Amrita Sher-Gil
“Bold, unconventional, hugely talented and very beautiful – the painter Amrita Sher-Gil is the stuff that legends are made of. ‘Europe belongs to Picasso, Matisse and Braque and many others. India belongs only to me’, declared the daughter of a Hungarian opera singer and a Sikh aristocrat four years before her premature tragic death. She died in 1941. She was 28 years old. Hers is an unfinished project, but today Amrita Sher-Gil is an icon of Indian modern art. Intuitively cosmopolitan, she navigated with ease the deep waters between Europe and South Asia. She once wrote: ‘It always surprises me to hear that those who can recognise the good in Western art are unable to do so as regards Eastern art. To me it seems incredible. But perhaps this is due to my double atavism’.”
This is the opening statement on-camera for the 37-minute film made for the exhibition “Amrita Sher-Gil – a Family of Artists in the 20th Century” that showed at the Museum Haus der Kunst in Munich, Germany from October 2, 2006 to January 8, 2007. Later the exhibition and the film moved to London where they were shown at the Tate Modern from February 26, 2007 to April 30, 2007.
Amrita Sher-Gil is an emblematic figure representing modernism in India. In much the same way as her contemporary Frida Kahlo, Amrita used her ambiguities of nationality and sexuality, in conjunction with modernist aesthetics and a liberal social education, to question what and how an Indian artist, let alone a female one, might be. The two women have much in common: the cult about India/ Mexico; living and working under colonial circumstances in a world influenced by the West; a utopian-like mixture of very different cultures; protagonists of feminist assertion and free sexuality.
Amrita Sher-Gil was born in 1913 in Budapest and grew up in an artistically inclined family of cosmopolitans, who at the beginning of the 20th Century journeyed between Europe and India. Amrita lived in Paris from 1929-1934, studying at the École des Beaux Arts and was a welcome guest in the Paris salons. During this period between the two world wars she was influenced by Realism and particularly by Paul Gauguin. On her return to India in 1934 her discovery of classical and medieval Indian art, the early frescoes of the Buddhist cave temples of Ajanta, the sculpture of Ellora and the murals in the Mattancheri Palace in Cochin, as well as the various schools of miniature painting: Mughal, Rajput, Basholi and Jain, led to a series of visual and contextual reorientation in her artistic quest and her passionate if tragically brief pursuit of pictorial expression. Amrita was on the threshold of becoming a truly modern Indian painter when sadly, her life was cut short at the age of 28.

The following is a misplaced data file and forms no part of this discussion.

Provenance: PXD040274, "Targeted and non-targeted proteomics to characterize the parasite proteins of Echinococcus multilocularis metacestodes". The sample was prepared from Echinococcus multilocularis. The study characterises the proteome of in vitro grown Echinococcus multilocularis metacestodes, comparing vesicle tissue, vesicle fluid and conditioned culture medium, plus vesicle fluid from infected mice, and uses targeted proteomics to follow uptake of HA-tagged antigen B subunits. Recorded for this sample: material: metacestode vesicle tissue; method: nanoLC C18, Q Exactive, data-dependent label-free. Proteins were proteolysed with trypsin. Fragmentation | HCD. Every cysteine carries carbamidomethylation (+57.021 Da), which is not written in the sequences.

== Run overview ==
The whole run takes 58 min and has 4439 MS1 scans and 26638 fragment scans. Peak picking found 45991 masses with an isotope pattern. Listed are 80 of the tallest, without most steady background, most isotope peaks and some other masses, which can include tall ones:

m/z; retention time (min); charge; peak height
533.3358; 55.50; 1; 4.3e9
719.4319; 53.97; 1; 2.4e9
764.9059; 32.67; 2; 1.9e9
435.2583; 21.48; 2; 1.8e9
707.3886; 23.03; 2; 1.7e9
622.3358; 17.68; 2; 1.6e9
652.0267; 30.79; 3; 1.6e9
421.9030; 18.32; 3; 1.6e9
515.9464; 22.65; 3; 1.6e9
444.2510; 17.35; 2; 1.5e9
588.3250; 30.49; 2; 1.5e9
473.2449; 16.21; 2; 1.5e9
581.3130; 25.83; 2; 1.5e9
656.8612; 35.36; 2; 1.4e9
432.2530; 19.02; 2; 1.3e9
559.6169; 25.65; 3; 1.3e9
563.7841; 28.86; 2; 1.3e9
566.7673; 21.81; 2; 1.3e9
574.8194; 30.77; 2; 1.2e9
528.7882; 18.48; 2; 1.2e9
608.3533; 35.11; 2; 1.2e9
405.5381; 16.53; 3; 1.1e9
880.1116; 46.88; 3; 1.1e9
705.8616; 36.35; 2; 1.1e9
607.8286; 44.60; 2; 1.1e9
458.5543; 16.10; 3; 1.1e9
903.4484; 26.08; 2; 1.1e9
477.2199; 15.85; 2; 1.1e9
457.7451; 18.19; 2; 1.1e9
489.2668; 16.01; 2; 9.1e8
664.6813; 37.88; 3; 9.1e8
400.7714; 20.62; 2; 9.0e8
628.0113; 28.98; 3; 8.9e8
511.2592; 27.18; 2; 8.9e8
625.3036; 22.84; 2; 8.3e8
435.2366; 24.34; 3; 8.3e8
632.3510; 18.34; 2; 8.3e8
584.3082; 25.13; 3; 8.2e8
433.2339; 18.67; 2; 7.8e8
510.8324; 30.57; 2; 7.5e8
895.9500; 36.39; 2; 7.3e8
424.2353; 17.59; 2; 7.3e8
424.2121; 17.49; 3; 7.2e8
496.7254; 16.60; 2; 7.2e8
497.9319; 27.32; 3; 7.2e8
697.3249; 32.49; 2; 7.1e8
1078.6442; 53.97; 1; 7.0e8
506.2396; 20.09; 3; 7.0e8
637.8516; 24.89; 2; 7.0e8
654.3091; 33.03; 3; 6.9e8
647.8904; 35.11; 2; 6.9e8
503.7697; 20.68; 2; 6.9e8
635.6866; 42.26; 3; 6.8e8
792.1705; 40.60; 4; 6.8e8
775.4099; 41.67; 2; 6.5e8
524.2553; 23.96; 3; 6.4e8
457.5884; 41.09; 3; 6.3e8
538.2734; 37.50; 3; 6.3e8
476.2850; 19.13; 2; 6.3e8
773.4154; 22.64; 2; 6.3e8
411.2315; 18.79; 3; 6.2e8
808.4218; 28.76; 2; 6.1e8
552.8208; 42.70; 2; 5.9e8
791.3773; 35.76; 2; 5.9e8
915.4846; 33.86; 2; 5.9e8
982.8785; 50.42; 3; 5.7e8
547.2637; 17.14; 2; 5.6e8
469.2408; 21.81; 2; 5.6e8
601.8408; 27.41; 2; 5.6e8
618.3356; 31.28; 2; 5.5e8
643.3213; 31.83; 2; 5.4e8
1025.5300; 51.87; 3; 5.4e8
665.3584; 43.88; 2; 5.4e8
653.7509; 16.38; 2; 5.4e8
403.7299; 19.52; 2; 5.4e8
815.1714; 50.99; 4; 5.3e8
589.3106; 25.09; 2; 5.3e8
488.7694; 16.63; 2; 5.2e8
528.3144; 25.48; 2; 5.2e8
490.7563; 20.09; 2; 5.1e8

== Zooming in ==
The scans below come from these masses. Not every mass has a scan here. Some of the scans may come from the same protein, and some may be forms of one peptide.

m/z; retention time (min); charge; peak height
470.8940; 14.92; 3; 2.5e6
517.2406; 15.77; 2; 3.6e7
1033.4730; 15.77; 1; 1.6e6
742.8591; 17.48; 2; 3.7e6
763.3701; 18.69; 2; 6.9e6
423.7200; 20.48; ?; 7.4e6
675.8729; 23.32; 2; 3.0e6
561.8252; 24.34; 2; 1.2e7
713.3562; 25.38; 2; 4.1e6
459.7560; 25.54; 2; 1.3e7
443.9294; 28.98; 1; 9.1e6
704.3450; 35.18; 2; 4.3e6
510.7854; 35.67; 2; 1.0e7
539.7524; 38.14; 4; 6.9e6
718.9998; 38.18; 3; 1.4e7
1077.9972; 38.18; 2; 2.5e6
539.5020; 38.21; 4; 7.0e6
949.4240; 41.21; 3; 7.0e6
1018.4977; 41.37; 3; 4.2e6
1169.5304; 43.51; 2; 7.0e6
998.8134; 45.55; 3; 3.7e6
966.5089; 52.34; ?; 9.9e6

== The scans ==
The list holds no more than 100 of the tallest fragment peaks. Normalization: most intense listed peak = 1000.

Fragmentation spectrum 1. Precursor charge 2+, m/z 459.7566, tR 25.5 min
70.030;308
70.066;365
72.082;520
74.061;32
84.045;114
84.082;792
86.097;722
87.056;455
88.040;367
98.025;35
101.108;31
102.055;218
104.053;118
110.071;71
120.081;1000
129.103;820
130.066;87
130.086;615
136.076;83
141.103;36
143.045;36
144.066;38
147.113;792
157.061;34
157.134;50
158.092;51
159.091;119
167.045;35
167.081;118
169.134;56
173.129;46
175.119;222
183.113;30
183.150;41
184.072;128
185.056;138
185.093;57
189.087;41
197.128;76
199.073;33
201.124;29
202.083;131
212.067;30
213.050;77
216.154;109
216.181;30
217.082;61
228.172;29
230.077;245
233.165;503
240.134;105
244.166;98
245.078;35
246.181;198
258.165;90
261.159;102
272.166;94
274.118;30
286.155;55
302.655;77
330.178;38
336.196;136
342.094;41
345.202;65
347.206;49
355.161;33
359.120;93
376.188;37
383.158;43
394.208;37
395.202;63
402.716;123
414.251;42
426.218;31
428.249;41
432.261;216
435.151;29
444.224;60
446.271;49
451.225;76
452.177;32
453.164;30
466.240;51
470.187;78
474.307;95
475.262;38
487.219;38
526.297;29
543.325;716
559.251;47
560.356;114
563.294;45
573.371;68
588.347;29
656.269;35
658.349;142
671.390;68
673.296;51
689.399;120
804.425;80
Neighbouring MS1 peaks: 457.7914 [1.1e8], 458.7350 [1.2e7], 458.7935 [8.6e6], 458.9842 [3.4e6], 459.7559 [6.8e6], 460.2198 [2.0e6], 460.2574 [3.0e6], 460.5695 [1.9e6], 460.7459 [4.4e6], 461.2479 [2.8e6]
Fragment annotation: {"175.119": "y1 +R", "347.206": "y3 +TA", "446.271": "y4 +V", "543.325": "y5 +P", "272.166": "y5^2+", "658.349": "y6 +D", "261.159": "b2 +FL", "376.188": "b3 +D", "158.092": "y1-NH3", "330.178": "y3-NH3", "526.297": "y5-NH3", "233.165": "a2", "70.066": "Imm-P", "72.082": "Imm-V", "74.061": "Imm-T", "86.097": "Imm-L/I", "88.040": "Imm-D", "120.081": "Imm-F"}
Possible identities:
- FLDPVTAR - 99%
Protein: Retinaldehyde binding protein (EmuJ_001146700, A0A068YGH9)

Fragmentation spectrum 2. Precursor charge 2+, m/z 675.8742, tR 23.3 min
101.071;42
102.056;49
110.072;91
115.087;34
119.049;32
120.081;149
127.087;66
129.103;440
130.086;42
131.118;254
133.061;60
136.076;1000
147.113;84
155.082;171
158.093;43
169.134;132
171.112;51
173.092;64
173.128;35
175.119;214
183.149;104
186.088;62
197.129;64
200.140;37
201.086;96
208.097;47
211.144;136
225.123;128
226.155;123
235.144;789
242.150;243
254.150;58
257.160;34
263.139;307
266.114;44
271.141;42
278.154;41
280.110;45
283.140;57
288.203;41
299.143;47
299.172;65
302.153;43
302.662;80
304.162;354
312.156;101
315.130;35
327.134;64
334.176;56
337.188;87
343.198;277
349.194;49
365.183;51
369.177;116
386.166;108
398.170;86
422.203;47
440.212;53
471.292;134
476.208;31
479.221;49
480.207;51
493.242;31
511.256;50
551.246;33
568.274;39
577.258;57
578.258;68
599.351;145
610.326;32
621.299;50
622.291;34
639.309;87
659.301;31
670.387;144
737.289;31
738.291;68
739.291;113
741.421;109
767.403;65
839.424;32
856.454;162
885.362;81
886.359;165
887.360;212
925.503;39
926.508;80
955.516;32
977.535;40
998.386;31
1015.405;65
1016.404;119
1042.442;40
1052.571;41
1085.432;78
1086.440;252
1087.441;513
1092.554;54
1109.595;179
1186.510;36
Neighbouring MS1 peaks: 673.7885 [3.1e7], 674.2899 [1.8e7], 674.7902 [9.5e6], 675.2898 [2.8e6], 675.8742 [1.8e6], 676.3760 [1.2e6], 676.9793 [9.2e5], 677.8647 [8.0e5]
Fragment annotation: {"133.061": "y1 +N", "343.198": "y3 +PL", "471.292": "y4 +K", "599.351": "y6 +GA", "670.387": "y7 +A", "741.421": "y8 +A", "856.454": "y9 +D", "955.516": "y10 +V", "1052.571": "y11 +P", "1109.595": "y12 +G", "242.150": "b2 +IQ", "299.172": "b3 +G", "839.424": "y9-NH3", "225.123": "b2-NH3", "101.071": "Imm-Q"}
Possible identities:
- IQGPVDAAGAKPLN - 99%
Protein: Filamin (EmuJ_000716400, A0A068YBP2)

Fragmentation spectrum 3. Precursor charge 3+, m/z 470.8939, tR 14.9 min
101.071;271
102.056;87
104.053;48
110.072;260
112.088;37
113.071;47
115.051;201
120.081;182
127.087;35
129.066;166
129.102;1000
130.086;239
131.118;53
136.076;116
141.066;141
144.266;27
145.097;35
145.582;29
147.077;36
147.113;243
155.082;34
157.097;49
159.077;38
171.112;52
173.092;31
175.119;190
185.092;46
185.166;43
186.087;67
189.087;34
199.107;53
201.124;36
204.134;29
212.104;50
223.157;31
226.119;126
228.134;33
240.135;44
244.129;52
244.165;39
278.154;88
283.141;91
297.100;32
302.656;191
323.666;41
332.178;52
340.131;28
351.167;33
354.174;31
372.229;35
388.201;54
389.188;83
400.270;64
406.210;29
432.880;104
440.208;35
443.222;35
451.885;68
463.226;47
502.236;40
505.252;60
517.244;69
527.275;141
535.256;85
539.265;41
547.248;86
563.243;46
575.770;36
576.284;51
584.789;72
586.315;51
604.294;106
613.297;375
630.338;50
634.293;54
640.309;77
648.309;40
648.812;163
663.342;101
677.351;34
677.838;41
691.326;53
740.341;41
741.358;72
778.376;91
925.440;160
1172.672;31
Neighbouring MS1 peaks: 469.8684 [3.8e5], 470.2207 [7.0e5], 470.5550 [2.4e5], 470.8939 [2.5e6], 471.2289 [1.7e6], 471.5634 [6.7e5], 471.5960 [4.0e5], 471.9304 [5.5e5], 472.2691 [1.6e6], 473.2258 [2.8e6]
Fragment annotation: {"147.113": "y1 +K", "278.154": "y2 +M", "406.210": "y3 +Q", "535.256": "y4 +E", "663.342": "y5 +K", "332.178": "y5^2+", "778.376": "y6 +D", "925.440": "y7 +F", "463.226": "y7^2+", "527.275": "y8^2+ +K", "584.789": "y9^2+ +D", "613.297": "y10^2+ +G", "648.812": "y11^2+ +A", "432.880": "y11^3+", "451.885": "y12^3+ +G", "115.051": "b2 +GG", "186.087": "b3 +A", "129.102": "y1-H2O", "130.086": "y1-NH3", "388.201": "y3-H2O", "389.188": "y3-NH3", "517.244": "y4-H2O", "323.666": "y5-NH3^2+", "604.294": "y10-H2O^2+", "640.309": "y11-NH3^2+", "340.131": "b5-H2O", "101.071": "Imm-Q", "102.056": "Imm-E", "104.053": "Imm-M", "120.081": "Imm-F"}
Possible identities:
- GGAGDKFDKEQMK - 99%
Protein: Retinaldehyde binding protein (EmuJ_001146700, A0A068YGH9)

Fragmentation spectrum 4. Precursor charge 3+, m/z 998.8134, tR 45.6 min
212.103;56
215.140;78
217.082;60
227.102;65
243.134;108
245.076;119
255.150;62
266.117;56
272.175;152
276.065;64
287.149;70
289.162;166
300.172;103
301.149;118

Amrita Sher-Gil, a Family Album
A film by Navina Sundaram (37 minutes)
The film Amrita Sher-Gil, a Family Album, is a personal account of the life and work of one of India’s most renowned painters made by Navina Sundaram, Amrita’s niece, who currently lives in Germany and works as a television journalist and independent film maker. Using old photographs, diary entries, newspaper cuttings, letters and anecdotes her mother, Amrita’s sister Indira, told her, Navina Sundaram presents a fascinating portrait of the painter and woman Amrita Sher-Gil.
Navina Sundaram born in 1945, grew up and studied in Delhi/India. Ever since 1970 she has worked as a political television editor-cum-reporter and as foreign correspondent for North German Radio & Television in Hamburg. In her capacity as filmmaker, roving correspondent, news-reporter, anchor woman, she worked for programmes on the national network like “Weltspiegel”, “Gesichter Asiens”,”, “Panorama”, “Extra Drei”. She has also made scores of documentary films. She has reported from Europe, Africa, South-East Asia and South Asia. From 1992 – 1993 she was foreign correspondent and head of the South Asia Television Studio in New Delhi. Navina Sundaram today lives and works as a television journalist and independent film maker in Germany.
After the film screening, Navina Sundaram talks about Amrita Sher-Gil.
The evening will be concluded with a reception.
Thursday
22 May 2008
18:00 hrs
Auditorium
Embassy of India
Tiergartenstr. 17,
10785 Berlin
Bus 200 Tiergartenstraße
Free Admission
Please show your identity card at the entry point!
It will be highly appreciated, if bags and eatables are not brought inside the premises of the Embassy